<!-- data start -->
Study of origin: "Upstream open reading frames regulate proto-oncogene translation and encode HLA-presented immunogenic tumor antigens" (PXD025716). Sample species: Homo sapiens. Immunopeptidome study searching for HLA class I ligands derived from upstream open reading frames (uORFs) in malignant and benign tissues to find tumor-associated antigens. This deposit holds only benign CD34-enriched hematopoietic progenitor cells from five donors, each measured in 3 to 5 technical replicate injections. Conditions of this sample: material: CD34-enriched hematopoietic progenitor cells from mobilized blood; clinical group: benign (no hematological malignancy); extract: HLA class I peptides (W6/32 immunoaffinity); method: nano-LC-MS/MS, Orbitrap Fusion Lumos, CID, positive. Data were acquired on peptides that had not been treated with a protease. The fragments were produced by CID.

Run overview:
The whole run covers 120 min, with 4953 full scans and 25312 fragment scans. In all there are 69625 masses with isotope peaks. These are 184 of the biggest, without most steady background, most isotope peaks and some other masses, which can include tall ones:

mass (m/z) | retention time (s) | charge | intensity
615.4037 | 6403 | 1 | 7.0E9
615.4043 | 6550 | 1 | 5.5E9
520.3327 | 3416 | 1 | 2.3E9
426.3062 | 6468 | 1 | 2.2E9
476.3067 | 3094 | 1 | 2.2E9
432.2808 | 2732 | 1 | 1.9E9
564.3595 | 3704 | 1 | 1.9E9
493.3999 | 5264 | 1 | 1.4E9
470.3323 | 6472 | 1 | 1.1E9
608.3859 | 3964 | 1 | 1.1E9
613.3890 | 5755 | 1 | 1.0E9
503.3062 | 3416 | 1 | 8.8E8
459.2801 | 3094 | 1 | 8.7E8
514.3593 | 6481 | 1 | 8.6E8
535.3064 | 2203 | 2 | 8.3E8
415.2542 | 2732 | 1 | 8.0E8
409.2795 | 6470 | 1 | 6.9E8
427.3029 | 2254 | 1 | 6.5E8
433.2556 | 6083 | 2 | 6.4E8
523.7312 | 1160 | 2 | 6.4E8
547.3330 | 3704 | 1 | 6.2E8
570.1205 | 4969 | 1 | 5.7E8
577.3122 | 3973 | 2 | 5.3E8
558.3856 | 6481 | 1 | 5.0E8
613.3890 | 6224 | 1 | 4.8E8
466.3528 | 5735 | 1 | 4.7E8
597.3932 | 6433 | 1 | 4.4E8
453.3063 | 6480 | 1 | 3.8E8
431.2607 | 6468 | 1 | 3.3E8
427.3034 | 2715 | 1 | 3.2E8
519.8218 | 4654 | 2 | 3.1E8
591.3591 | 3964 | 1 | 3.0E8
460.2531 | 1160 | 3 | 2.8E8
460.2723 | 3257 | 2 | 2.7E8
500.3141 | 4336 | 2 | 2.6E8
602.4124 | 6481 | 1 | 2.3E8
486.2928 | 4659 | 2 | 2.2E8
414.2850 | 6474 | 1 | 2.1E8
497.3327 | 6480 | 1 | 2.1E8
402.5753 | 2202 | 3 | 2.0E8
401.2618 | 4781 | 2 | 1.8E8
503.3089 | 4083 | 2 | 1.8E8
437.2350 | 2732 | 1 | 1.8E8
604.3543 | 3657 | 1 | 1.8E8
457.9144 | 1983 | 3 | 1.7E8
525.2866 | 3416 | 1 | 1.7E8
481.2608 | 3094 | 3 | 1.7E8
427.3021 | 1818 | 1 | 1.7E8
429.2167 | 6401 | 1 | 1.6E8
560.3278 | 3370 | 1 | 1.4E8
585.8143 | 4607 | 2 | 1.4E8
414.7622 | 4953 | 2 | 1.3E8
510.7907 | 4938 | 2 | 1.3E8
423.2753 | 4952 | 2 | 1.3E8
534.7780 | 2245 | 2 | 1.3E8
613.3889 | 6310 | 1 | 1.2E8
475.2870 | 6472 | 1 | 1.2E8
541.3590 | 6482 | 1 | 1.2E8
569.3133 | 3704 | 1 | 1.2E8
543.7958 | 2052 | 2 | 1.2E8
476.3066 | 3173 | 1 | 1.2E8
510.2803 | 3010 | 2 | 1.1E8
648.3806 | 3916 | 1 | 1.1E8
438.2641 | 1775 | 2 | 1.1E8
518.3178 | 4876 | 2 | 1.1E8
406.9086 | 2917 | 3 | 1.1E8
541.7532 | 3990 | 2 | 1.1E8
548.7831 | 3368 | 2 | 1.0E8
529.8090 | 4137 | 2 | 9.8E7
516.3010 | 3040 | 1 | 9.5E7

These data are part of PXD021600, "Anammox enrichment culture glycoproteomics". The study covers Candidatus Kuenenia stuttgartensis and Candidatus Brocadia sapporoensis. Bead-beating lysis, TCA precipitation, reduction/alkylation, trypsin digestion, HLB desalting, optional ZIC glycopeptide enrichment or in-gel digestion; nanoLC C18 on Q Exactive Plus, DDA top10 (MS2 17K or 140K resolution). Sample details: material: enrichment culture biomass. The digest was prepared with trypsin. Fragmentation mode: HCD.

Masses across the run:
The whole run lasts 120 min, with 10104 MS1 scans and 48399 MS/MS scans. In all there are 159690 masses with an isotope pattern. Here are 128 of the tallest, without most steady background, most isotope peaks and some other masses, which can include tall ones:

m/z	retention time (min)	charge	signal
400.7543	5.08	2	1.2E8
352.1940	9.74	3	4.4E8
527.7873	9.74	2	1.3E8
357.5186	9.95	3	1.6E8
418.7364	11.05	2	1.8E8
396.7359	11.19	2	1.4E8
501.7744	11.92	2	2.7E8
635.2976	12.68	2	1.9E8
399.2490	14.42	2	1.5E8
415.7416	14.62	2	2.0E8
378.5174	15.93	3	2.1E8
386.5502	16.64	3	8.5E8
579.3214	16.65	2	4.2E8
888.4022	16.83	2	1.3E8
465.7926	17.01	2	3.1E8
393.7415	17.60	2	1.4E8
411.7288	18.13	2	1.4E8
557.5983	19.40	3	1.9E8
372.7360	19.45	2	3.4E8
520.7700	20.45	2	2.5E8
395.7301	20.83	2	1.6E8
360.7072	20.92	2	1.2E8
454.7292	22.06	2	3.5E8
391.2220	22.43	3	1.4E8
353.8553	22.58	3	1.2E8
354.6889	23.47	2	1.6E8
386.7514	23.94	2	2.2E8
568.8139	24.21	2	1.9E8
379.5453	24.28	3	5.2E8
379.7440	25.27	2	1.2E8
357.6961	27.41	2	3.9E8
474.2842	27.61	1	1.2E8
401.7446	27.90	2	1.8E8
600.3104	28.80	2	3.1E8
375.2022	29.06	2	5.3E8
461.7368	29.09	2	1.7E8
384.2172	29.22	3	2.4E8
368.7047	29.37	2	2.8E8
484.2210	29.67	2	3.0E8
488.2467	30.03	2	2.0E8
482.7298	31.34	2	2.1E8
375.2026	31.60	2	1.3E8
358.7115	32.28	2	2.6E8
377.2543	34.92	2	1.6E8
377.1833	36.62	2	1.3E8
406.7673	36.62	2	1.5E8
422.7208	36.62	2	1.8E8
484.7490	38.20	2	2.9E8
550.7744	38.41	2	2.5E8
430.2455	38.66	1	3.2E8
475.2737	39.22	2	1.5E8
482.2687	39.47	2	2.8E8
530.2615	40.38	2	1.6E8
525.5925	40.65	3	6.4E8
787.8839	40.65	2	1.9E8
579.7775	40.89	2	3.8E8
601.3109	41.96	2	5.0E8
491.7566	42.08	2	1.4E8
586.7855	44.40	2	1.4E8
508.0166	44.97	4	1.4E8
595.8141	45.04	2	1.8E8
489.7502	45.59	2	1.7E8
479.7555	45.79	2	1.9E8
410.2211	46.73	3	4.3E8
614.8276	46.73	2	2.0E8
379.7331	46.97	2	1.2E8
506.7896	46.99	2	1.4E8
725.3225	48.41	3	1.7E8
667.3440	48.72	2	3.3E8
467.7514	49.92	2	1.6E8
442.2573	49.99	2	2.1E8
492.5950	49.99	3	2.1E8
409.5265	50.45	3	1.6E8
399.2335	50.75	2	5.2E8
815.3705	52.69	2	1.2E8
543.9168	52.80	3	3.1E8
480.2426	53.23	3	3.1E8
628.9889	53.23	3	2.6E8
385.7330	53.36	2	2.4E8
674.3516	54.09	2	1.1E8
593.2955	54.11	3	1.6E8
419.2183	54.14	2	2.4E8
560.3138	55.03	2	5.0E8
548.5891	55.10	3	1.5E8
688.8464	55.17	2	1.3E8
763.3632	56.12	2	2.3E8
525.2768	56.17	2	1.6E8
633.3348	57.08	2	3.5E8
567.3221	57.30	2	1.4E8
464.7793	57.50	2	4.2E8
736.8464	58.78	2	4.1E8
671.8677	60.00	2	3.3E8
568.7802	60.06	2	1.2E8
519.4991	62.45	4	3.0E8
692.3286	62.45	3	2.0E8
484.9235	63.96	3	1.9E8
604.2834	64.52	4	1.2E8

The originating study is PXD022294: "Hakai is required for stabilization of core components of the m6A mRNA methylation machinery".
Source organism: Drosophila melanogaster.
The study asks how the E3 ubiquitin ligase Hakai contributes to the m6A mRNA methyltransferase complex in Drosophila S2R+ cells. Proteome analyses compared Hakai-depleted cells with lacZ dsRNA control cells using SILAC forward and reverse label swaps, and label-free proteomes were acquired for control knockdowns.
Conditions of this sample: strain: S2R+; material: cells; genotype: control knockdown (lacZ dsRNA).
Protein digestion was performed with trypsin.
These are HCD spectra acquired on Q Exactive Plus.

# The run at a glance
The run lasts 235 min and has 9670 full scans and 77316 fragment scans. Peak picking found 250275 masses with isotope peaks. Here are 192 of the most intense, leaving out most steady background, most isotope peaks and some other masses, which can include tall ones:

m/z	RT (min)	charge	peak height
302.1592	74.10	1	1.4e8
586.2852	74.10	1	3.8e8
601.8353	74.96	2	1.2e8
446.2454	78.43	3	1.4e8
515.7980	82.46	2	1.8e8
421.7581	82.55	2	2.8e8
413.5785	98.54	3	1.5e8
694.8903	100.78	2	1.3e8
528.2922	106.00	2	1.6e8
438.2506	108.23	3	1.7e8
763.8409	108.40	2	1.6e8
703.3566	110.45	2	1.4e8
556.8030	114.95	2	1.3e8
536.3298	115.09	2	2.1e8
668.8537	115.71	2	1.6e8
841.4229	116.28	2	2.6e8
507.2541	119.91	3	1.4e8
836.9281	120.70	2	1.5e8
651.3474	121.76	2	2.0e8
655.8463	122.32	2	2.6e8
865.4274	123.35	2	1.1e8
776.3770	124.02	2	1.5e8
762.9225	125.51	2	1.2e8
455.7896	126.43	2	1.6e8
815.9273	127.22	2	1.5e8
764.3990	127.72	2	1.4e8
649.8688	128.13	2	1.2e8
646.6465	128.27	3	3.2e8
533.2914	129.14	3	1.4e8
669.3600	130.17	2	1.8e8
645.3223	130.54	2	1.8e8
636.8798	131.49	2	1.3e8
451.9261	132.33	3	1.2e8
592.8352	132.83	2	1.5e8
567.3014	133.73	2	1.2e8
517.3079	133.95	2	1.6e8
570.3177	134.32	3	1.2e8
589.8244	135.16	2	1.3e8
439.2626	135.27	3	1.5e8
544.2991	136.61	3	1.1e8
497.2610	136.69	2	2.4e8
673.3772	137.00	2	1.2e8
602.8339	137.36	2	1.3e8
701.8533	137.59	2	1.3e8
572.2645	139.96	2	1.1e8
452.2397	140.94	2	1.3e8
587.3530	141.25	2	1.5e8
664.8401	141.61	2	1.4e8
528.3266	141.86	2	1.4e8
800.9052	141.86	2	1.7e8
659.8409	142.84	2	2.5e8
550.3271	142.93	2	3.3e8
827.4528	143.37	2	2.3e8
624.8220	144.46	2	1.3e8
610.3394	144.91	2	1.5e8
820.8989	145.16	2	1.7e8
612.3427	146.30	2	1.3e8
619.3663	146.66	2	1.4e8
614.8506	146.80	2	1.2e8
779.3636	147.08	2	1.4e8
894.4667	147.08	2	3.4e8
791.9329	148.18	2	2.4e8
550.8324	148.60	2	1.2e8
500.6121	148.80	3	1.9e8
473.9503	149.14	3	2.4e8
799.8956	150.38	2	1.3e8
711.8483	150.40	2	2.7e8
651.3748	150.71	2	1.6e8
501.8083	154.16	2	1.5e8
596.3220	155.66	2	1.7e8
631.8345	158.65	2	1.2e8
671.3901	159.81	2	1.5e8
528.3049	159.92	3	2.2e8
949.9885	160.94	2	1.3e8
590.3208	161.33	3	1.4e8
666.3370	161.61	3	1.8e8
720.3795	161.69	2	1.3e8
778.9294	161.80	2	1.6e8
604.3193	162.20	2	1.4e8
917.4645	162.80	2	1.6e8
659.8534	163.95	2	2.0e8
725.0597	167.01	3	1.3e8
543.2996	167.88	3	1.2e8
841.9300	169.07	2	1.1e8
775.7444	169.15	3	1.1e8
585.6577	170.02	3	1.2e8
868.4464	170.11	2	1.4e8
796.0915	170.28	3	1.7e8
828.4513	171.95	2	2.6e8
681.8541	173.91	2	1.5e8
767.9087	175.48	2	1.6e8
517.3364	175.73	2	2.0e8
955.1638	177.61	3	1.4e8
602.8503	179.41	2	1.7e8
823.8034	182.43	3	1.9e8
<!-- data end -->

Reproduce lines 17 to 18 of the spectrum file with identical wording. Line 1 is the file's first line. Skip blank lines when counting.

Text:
459.2801 | 3094 | 1 | 8.7E8
514.3593 | 6481 | 1 | 8.6E8